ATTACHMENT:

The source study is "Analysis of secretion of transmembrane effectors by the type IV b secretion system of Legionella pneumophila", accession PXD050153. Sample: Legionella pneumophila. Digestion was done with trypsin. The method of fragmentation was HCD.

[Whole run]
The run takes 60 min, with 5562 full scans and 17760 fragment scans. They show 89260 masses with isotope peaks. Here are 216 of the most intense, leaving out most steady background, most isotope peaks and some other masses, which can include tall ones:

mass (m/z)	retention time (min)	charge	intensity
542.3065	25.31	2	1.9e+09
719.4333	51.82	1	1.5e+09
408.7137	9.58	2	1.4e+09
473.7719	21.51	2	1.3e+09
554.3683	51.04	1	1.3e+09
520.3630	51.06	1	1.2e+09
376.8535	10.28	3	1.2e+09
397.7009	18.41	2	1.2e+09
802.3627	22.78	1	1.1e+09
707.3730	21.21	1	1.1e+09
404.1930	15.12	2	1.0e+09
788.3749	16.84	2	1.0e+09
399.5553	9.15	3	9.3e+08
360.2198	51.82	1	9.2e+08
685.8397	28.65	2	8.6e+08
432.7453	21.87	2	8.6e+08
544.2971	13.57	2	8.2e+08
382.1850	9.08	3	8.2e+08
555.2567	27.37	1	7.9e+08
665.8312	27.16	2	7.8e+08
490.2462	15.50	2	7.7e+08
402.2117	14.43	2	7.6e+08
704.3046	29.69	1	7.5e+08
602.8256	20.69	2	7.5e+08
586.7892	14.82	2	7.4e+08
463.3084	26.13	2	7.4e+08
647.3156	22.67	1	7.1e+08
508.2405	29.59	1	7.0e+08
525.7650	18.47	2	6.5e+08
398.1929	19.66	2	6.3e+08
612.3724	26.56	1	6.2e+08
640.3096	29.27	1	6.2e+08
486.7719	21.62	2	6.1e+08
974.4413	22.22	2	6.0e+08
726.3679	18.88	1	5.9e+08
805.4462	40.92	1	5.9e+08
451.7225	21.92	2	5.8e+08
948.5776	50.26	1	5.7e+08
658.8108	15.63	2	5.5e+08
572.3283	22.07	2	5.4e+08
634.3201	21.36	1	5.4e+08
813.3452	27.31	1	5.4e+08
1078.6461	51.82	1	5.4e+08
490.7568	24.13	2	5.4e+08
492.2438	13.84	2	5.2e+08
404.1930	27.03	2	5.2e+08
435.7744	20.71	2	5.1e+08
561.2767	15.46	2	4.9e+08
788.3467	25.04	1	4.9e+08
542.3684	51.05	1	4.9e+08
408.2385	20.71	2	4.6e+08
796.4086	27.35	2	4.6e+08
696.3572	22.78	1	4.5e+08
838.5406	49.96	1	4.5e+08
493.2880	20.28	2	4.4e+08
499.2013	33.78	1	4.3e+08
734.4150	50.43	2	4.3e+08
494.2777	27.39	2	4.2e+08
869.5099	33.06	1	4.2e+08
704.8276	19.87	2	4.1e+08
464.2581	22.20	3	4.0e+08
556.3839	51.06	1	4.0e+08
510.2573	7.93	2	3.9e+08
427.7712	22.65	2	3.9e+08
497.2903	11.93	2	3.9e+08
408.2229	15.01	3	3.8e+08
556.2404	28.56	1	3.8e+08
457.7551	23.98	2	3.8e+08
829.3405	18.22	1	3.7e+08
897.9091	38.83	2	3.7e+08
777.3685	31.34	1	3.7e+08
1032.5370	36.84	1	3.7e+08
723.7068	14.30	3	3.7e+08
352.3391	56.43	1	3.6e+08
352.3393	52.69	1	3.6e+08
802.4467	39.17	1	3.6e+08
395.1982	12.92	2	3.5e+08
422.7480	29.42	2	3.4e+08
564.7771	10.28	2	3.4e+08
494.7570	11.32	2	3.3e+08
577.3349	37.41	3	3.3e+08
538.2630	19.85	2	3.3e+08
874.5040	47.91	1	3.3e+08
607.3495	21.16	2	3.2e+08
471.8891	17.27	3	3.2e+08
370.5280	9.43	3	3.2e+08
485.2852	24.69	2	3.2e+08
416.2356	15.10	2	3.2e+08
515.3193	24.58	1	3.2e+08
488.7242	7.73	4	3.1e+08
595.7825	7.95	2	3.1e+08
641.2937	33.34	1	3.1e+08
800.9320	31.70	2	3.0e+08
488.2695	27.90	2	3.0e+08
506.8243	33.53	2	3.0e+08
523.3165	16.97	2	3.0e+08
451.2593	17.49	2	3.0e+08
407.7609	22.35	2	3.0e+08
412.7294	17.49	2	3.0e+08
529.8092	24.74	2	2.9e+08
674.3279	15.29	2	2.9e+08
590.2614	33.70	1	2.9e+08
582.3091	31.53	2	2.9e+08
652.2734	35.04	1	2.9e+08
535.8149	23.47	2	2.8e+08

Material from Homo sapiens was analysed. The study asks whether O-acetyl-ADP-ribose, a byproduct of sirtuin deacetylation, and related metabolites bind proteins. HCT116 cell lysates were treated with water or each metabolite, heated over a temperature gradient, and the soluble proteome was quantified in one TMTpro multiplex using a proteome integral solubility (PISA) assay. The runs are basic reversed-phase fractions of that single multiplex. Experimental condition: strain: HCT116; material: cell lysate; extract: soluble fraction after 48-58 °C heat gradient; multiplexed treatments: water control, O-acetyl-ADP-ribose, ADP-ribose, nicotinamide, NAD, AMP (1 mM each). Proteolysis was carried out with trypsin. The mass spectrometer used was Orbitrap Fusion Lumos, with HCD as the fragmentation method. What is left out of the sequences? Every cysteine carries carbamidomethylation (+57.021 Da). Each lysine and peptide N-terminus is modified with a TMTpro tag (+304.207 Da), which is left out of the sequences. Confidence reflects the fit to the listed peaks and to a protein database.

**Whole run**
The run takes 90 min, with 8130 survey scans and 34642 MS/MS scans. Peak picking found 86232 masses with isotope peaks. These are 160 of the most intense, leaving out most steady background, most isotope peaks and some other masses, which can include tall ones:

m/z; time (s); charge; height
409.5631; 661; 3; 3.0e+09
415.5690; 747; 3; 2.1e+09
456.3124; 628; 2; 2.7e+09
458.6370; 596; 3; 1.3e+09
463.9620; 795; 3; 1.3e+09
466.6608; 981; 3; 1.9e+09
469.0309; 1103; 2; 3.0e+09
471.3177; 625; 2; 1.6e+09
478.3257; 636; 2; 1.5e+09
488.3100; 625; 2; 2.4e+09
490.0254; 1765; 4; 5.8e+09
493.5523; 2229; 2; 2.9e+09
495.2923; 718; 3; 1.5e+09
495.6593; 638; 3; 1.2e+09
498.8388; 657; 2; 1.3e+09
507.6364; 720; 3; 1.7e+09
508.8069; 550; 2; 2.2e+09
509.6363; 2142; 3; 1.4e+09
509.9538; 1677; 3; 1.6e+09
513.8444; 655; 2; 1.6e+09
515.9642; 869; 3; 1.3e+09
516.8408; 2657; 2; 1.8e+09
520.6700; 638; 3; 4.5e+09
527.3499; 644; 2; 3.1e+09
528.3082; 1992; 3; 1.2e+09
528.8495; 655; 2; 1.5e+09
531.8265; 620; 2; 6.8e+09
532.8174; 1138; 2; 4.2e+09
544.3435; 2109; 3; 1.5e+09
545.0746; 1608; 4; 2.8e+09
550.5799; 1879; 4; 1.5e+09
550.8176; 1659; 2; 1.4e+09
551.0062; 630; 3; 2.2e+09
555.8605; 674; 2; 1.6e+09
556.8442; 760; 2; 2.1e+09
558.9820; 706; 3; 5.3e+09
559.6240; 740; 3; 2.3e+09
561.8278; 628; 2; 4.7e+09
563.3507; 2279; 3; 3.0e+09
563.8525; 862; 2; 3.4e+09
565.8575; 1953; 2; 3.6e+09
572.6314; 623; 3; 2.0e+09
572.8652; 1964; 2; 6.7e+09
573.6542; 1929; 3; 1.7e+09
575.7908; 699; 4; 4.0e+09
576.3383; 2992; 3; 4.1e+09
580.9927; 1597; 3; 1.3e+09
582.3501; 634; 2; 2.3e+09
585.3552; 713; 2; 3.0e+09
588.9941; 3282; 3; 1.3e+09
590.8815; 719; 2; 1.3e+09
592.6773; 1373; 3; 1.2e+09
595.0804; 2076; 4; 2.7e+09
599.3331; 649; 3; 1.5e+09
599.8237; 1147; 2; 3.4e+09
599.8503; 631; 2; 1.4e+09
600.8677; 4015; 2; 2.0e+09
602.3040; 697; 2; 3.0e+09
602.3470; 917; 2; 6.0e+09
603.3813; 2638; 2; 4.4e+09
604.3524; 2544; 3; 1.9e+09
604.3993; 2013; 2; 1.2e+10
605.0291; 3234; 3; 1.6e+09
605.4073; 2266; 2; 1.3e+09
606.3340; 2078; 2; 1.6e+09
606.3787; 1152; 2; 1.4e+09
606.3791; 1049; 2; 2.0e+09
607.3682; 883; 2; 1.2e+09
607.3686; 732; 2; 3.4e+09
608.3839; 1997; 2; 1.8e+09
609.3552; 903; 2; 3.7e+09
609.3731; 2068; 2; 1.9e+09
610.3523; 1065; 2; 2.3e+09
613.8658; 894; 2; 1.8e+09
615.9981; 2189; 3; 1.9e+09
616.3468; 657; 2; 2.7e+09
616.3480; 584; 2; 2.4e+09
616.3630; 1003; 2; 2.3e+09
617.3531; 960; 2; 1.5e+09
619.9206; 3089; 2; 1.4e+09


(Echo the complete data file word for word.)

The source study is "Analysis of secretion of transmembrane effectors by the type IV b secretion system of Legionella pneumophila", accession PXD050153. Sample: Legionella pneumophila. Digestion was done with trypsin. The method of fragmentation was HCD.

[Whole run]
The run takes 60 min, with 5562 full scans and 17760 fragment scans. They show 89260 masses with isotope peaks. Here are 216 of the most intense, leaving out most steady background, most isotope peaks and some other masses, which can include tall ones:

mass (m/z)	retention time (min)	charge	intensity
542.3065	25.31	2	1.9e+09
719.4333	51.82	1	1.5e+09
408.7137	9.58	2	1.4e+09
473.7719	21.51	2	1.3e+09
554.3683	51.04	1	1.3e+09
520.3630	51.06	1	1.2e+09
376.8535	10.28	3	1.2e+09
397.7009	18.41	2	1.2e+09
802.3627	22.78	1	1.1e+09
707.3730	21.21	1	1.1e+09
404.1930	15.12	2	1.0e+09
788.3749	16.84	2	1.0e+09
399.5553	9.15	3	9.3e+08
360.2198	51.82	1	9.2e+08
685.8397	28.65	2	8.6e+08
432.7453	21.87	2	8.6e+08
544.2971	13.57	2	8.2e+08
382.1850	9.08	3	8.2e+08
555.2567	27.37	1	7.9e+08
665.8312	27.16	2	7.8e+08
490.2462	15.50	2	7.7e+08
402.2117	14.43	2	7.6e+08
704.3046	29.69	1	7.5e+08
602.8256	20.69	2	7.5e+08
586.7892	14.82	2	7.4e+08
463.3084	26.13	2	7.4e+08
647.3156	22.67	1	7.1e+08
508.2405	29.59	1	7.0e+08
525.7650	18.47	2	6.5e+08
398.1929	19.66	2	6.3e+08
612.3724	26.56	1	6.2e+08
640.3096	29.27	1	6.2e+08
486.7719	21.62	2	6.1e+08
974.4413	22.22	2	6.0e+08
726.3679	18.88	1	5.9e+08
805.4462	40.92	1	5.9e+08
451.7225	21.92	2	5.8e+08
948.5776	50.26	1	5.7e+08
658.8108	15.63	2	5.5e+08
572.3283	22.07	2	5.4e+08
634.3201	21.36	1	5.4e+08
813.3452	27.31	1	5.4e+08
1078.6461	51.82	1	5.4e+08
490.7568	24.13	2	5.4e+08
492.2438	13.84	2	5.2e+08
404.1930	27.03	2	5.2e+08
435.7744	20.71	2	5.1e+08
561.2767	15.46	2	4.9e+08
788.3467	25.04	1	4.9e+08
542.3684	51.05	1	4.9e+08
408.2385	20.71	2	4.6e+08
796.4086	27.35	2	4.6e+08
696.3572	22.78	1	4.5e+08
838.5406	49.96	1	4.5e+08
493.2880	20.28	2	4.4e+08
499.2013	33.78	1	4.3e+08
734.4150	50.43	2	4.3e+08
494.2777	27.39	2	4.2e+08
869.5099	33.06	1	4.2e+08
704.8276	19.87	2	4.1e+08
464.2581	22.20	3	4.0e+08
556.3839	51.06	1	4.0e+08
510.2573	7.93	2	3.9e+08
427.7712	22.65	2	3.9e+08
497.2903	11.93	2	3.9e+08
408.2229	15.01	3	3.8e+08
556.2404	28.56	1	3.8e+08
457.7551	23.98	2	3.8e+08
829.3405	18.22	1	3.7e+08
897.9091	38.83	2	3.7e+08
777.3685	31.34	1	3.7e+08
1032.5370	36.84	1	3.7e+08
723.7068	14.30	3	3.7e+08
352.3391	56.43	1	3.6e+08
352.3393	52.69	1	3.6e+08
802.4467	39.17	1	3.6e+08
395.1982	12.92	2	3.5e+08
422.7480	29.42	2	3.4e+08
564.7771	10.28	2	3.4e+08
494.7570	11.32	2	3.3e+08
577.3349	37.41	3	3.3e+08
538.2630	19.85	2	3.3e+08
874.5040	47.91	1	3.3e+08
607.3495	21.16	2	3.2e+08
471.8891	17.27	3	3.2e+08
370.5280	9.43	3	3.2e+08
485.2852	24.69	2	3.2e+08
416.2356	15.10	2	3.2e+08
515.3193	24.58	1	3.2e+08
488.7242	7.73	4	3.1e+08
595.7825	7.95	2	3.1e+08
641.2937	33.34	1	3.1e+08
800.9320	31.70	2	3.0e+08
488.2695	27.90	2	3.0e+08
506.8243	33.53	2	3.0e+08
523.3165	16.97	2	3.0e+08
451.2593	17.49	2	3.0e+08
407.7609	22.35	2	3.0e+08
412.7294	17.49	2	3.0e+08
529.8092	24.74	2	2.9e+08
674.3279	15.29	2	2.9e+08
590.2614	33.70	1	2.9e+08
582.3091	31.53	2	2.9e+08
652.2734	35.04	1	2.9e+08
535.8149	23.47	2	2.8e+08

Material from Homo sapiens was analysed. The study asks whether O-acetyl-ADP-ribose, a byproduct of sirtuin deacetylation, and related metabolites bind proteins. HCT116 cell lysates were treated with water or each metabolite, heated over a temperature gradient, and the soluble proteome was quantified in one TMTpro multiplex using a proteome integral solubility (PISA) assay. The runs are basic reversed-phase fractions of that single multiplex. Experimental condition: strain: HCT116; material: cell lysate; extract: soluble fraction after 48-58 °C heat gradient; multiplexed treatments: water control, O-acetyl-ADP-ribose, ADP-ribose, nicotinamide, NAD, AMP (1 mM each). Proteolysis was carried out with trypsin. The mass spectrometer used was Orbitrap Fusion Lumos, with HCD as the fragmentation method. What is left out of the sequences? Every cysteine carries carbamidomethylation (+57.021 Da). Each lysine and peptide N-terminus is modified with a TMTpro tag (+304.207 Da), which is left out of the sequences. Confidence reflects the fit to the listed peaks and to a protein database.

**Whole run**
The run takes 90 min, with 8130 survey scans and 34642 MS/MS scans. Peak picking found 86232 masses with isotope peaks. These are 160 of the most intense, leaving out most steady background, most isotope peaks and some other masses, which can include tall ones:

m/z; time (s); charge; height
409.5631; 661; 3; 3.0e+09
415.5690; 747; 3; 2.1e+09
456.3124; 628; 2; 2.7e+09
458.6370; 596; 3; 1.3e+09
463.9620; 795; 3; 1.3e+09
466.6608; 981; 3; 1.9e+09
469.0309; 1103; 2; 3.0e+09
471.3177; 625; 2; 1.6e+09
478.3257; 636; 2; 1.5e+09
488.3100; 625; 2; 2.4e+09
490.0254; 1765; 4; 5.8e+09
493.5523; 2229; 2; 2.9e+09
495.2923; 718; 3; 1.5e+09
495.6593; 638; 3; 1.2e+09
498.8388; 657; 2; 1.3e+09
507.6364; 720; 3; 1.7e+09
508.8069; 550; 2; 2.2e+09
509.6363; 2142; 3; 1.4e+09
509.9538; 1677; 3; 1.6e+09
513.8444; 655; 2; 1.6e+09
515.9642; 869; 3; 1.3e+09
516.8408; 2657; 2; 1.8e+09
520.6700; 638; 3; 4.5e+09
527.3499; 644; 2; 3.1e+09
528.3082; 1992; 3; 1.2e+09
528.8495; 655; 2; 1.5e+09
531.8265; 620; 2; 6.8e+09
532.8174; 1138; 2; 4.2e+09
544.3435; 2109; 3; 1.5e+09
545.0746; 1608; 4; 2.8e+09
550.5799; 1879; 4; 1.5e+09
550.8176; 1659; 2; 1.4e+09
551.0062; 630; 3; 2.2e+09
555.8605; 674; 2; 1.6e+09
556.8442; 760; 2; 2.1e+09
558.9820; 706; 3; 5.3e+09
559.6240; 740; 3; 2.3e+09
561.8278; 628; 2; 4.7e+09
563.3507; 2279; 3; 3.0e+09
563.8525; 862; 2; 3.4e+09
565.8575; 1953; 2; 3.6e+09
572.6314; 623; 3; 2.0e+09
572.8652; 1964; 2; 6.7e+09
573.6542; 1929; 3; 1.7e+09
575.7908; 699; 4; 4.0e+09
576.3383; 2992; 3; 4.1e+09
580.9927; 1597; 3; 1.3e+09
582.3501; 634; 2; 2.3e+09
585.3552; 713; 2; 3.0e+09
588.9941; 3282; 3; 1.3e+09
590.8815; 719; 2; 1.3e+09
592.6773; 1373; 3; 1.2e+09
595.0804; 2076; 4; 2.7e+09
599.3331; 649; 3; 1.5e+09
599.8237; 1147; 2; 3.4e+09
599.8503; 631; 2; 1.4e+09
600.8677; 4015; 2; 2.0e+09
602.3040; 697; 2; 3.0e+09
602.3470; 917; 2; 6.0e+09
603.3813; 2638; 2; 4.4e+09
604.3524; 2544; 3; 1.9e+09
604.3993; 2013; 2; 1.2e+10
605.0291; 3234; 3; 1.6e+09
605.4073; 2266; 2; 1.3e+09
606.3340; 2078; 2; 1.6e+09
606.3787; 1152; 2; 1.4e+09
606.3791; 1049; 2; 2.0e+09
607.3682; 883; 2; 1.2e+09
607.3686; 732; 2; 3.4e+09
608.3839; 1997; 2; 1.8e+09
609.3552; 903; 2; 3.7e+09
609.3731; 2068; 2; 1.9e+09
610.3523; 1065; 2; 2.3e+09
613.8658; 894; 2; 1.8e+09
615.9981; 2189; 3; 1.9e+09
616.3468; 657; 2; 2.7e+09
616.3480; 584; 2; 2.4e+09
616.3630; 1003; 2; 2.3e+09
617.3531; 960; 2; 1.5e+09
619.9206; 3089; 2; 1.4e+09